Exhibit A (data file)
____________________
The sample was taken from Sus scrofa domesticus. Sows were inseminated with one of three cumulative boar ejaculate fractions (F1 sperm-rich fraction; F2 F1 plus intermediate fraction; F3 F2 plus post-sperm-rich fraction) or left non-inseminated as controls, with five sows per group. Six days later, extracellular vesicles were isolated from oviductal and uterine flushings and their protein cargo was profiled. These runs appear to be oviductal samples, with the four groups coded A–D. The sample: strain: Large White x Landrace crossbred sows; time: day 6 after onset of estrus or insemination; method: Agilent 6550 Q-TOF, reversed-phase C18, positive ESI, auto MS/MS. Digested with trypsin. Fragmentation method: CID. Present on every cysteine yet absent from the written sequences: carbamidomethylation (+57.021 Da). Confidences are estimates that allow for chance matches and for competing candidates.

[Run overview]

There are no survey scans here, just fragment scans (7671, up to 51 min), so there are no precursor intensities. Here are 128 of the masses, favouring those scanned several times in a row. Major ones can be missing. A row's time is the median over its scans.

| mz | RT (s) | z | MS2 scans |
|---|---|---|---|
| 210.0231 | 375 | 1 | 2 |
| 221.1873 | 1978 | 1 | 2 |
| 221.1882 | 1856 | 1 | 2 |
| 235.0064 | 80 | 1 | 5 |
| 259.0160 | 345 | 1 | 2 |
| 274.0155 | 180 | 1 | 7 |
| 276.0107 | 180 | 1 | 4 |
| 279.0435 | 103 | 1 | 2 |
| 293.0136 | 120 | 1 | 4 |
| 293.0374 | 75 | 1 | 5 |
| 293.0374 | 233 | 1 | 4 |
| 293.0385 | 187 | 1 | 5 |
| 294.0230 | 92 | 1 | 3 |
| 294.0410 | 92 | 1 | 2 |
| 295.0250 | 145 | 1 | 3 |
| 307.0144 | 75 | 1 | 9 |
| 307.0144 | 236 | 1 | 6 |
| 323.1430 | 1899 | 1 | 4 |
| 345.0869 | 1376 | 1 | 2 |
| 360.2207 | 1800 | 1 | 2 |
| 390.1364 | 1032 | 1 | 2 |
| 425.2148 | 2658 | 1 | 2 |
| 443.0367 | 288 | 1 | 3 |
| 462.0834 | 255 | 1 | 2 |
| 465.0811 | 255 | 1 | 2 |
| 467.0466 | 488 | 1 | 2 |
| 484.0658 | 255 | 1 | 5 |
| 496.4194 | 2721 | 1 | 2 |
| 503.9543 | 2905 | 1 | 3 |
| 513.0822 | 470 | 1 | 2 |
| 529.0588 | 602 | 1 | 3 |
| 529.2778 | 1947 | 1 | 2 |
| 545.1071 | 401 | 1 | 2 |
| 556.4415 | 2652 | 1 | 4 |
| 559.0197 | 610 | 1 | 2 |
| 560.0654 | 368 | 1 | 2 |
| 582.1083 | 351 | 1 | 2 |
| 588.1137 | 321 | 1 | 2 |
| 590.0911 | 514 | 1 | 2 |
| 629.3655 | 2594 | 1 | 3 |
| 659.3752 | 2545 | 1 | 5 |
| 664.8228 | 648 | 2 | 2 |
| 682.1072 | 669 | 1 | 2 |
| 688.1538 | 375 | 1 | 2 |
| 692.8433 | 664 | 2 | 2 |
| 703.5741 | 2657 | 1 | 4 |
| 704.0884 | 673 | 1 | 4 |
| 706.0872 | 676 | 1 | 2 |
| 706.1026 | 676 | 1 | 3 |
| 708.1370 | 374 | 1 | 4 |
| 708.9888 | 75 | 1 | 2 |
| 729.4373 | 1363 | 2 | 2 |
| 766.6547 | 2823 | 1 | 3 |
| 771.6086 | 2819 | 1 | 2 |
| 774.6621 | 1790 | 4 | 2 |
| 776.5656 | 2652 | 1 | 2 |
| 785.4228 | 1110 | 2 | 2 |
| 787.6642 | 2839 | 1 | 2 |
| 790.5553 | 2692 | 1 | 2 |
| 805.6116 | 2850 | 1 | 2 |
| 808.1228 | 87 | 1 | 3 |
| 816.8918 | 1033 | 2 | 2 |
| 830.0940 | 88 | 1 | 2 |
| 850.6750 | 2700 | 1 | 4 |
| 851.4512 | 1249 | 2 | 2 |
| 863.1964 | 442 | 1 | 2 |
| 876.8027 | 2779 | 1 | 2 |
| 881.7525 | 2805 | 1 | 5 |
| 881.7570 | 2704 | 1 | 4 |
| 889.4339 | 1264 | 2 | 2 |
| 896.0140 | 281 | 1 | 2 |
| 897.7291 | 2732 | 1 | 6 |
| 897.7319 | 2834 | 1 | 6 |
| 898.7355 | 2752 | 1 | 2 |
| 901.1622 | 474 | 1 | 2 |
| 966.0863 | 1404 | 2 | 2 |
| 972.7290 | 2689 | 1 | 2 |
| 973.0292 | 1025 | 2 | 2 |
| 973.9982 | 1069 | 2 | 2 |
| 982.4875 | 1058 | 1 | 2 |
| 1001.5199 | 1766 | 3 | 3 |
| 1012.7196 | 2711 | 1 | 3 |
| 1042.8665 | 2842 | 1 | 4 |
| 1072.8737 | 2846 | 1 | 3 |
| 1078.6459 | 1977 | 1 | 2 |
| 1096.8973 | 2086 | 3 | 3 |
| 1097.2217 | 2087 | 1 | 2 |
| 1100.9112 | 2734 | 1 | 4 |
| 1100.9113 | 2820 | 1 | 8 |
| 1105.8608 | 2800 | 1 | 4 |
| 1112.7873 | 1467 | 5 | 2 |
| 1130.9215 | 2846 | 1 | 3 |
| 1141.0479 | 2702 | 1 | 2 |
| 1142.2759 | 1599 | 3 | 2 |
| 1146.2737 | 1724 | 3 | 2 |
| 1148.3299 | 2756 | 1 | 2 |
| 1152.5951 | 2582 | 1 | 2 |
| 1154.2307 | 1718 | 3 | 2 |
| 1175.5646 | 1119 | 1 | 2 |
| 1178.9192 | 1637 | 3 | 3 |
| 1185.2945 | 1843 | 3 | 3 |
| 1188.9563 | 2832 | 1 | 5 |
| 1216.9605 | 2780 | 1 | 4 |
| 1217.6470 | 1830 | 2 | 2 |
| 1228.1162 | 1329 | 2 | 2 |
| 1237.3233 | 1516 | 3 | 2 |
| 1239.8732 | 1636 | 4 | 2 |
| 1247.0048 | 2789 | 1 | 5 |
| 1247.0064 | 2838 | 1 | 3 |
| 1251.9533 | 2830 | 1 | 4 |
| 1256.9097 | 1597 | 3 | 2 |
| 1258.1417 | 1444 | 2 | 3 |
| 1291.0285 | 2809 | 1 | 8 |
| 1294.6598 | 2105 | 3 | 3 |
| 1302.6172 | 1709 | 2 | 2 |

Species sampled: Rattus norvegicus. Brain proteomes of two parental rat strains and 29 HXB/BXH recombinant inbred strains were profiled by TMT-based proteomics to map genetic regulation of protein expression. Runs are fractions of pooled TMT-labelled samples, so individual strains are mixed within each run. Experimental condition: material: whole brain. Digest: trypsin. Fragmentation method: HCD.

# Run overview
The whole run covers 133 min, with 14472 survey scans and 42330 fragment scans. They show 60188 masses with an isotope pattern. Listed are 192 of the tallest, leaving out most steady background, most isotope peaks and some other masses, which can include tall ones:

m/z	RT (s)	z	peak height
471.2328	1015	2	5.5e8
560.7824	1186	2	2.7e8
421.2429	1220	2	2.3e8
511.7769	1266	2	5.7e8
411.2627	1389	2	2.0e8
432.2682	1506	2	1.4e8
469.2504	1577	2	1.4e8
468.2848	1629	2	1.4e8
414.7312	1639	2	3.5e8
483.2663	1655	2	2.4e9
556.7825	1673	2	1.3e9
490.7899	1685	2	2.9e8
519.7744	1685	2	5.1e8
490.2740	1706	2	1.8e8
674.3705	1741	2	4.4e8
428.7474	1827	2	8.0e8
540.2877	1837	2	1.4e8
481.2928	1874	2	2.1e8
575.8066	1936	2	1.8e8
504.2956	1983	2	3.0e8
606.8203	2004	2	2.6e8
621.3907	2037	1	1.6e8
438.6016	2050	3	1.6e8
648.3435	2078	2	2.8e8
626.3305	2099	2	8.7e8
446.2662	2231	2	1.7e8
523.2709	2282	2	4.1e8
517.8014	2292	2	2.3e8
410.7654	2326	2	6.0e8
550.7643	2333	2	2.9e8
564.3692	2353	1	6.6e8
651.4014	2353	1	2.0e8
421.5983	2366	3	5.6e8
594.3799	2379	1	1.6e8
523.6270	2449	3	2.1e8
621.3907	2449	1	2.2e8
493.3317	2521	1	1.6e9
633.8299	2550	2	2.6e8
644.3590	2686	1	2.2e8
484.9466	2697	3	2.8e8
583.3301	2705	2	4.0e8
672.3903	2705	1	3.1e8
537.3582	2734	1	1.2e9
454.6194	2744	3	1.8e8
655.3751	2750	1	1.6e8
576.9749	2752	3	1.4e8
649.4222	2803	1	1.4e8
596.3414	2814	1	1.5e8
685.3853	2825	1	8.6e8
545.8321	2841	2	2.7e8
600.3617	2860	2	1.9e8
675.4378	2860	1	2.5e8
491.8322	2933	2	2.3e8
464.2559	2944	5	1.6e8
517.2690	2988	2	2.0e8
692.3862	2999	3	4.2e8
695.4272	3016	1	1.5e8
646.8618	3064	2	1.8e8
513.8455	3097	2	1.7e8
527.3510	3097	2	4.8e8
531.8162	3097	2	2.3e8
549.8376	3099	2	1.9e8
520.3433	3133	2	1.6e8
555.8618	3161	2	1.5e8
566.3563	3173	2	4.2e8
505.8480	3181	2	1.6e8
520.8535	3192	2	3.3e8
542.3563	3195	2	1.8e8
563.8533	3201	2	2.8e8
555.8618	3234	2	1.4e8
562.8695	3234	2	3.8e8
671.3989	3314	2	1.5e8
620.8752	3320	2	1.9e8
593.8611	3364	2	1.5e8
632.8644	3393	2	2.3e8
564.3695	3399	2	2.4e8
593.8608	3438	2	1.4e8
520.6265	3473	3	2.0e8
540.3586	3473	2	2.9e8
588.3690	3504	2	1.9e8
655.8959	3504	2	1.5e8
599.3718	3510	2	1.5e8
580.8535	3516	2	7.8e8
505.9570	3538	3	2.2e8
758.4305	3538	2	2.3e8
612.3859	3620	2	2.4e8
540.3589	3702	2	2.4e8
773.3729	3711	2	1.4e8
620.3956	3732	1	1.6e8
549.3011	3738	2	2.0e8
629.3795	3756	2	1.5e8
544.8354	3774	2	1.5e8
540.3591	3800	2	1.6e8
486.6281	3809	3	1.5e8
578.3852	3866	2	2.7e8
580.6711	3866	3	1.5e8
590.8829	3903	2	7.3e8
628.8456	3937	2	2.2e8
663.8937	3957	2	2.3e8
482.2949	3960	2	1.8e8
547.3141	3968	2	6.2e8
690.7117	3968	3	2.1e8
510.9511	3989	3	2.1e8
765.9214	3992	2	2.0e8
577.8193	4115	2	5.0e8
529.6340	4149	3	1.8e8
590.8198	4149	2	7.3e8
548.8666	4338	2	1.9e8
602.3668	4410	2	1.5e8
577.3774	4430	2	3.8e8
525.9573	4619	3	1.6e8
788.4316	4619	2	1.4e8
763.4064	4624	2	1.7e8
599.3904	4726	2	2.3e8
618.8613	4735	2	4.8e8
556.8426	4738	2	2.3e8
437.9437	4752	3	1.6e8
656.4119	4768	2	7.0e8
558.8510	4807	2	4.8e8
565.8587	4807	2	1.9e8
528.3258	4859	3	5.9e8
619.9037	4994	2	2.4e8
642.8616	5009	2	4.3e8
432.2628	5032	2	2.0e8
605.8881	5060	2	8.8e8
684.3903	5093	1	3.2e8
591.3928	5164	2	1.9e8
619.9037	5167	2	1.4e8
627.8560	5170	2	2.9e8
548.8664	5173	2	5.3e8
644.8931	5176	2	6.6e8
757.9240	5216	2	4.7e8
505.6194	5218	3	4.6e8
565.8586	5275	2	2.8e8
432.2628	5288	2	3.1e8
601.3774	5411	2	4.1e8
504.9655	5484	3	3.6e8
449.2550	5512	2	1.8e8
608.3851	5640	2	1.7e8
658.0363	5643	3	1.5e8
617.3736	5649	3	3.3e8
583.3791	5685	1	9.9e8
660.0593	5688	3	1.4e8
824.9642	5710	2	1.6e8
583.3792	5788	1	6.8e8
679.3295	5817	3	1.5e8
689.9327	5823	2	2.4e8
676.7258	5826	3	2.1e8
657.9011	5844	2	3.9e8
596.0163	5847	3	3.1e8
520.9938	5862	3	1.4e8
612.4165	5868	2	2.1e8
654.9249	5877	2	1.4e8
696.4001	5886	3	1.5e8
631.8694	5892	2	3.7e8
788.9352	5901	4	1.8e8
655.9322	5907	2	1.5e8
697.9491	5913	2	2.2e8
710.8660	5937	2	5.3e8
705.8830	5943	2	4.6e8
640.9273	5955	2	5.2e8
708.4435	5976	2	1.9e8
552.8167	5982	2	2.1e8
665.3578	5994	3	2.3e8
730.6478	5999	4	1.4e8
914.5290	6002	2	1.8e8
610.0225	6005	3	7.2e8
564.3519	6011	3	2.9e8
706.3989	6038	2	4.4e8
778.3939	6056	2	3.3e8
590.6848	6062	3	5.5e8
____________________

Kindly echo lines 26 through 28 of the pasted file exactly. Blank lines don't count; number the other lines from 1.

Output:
| 390.1364 | 1032 | 1 | 2 |
| 425.2148 | 2658 | 1 | 2 |
| 443.0367 | 288 | 1 | 3 |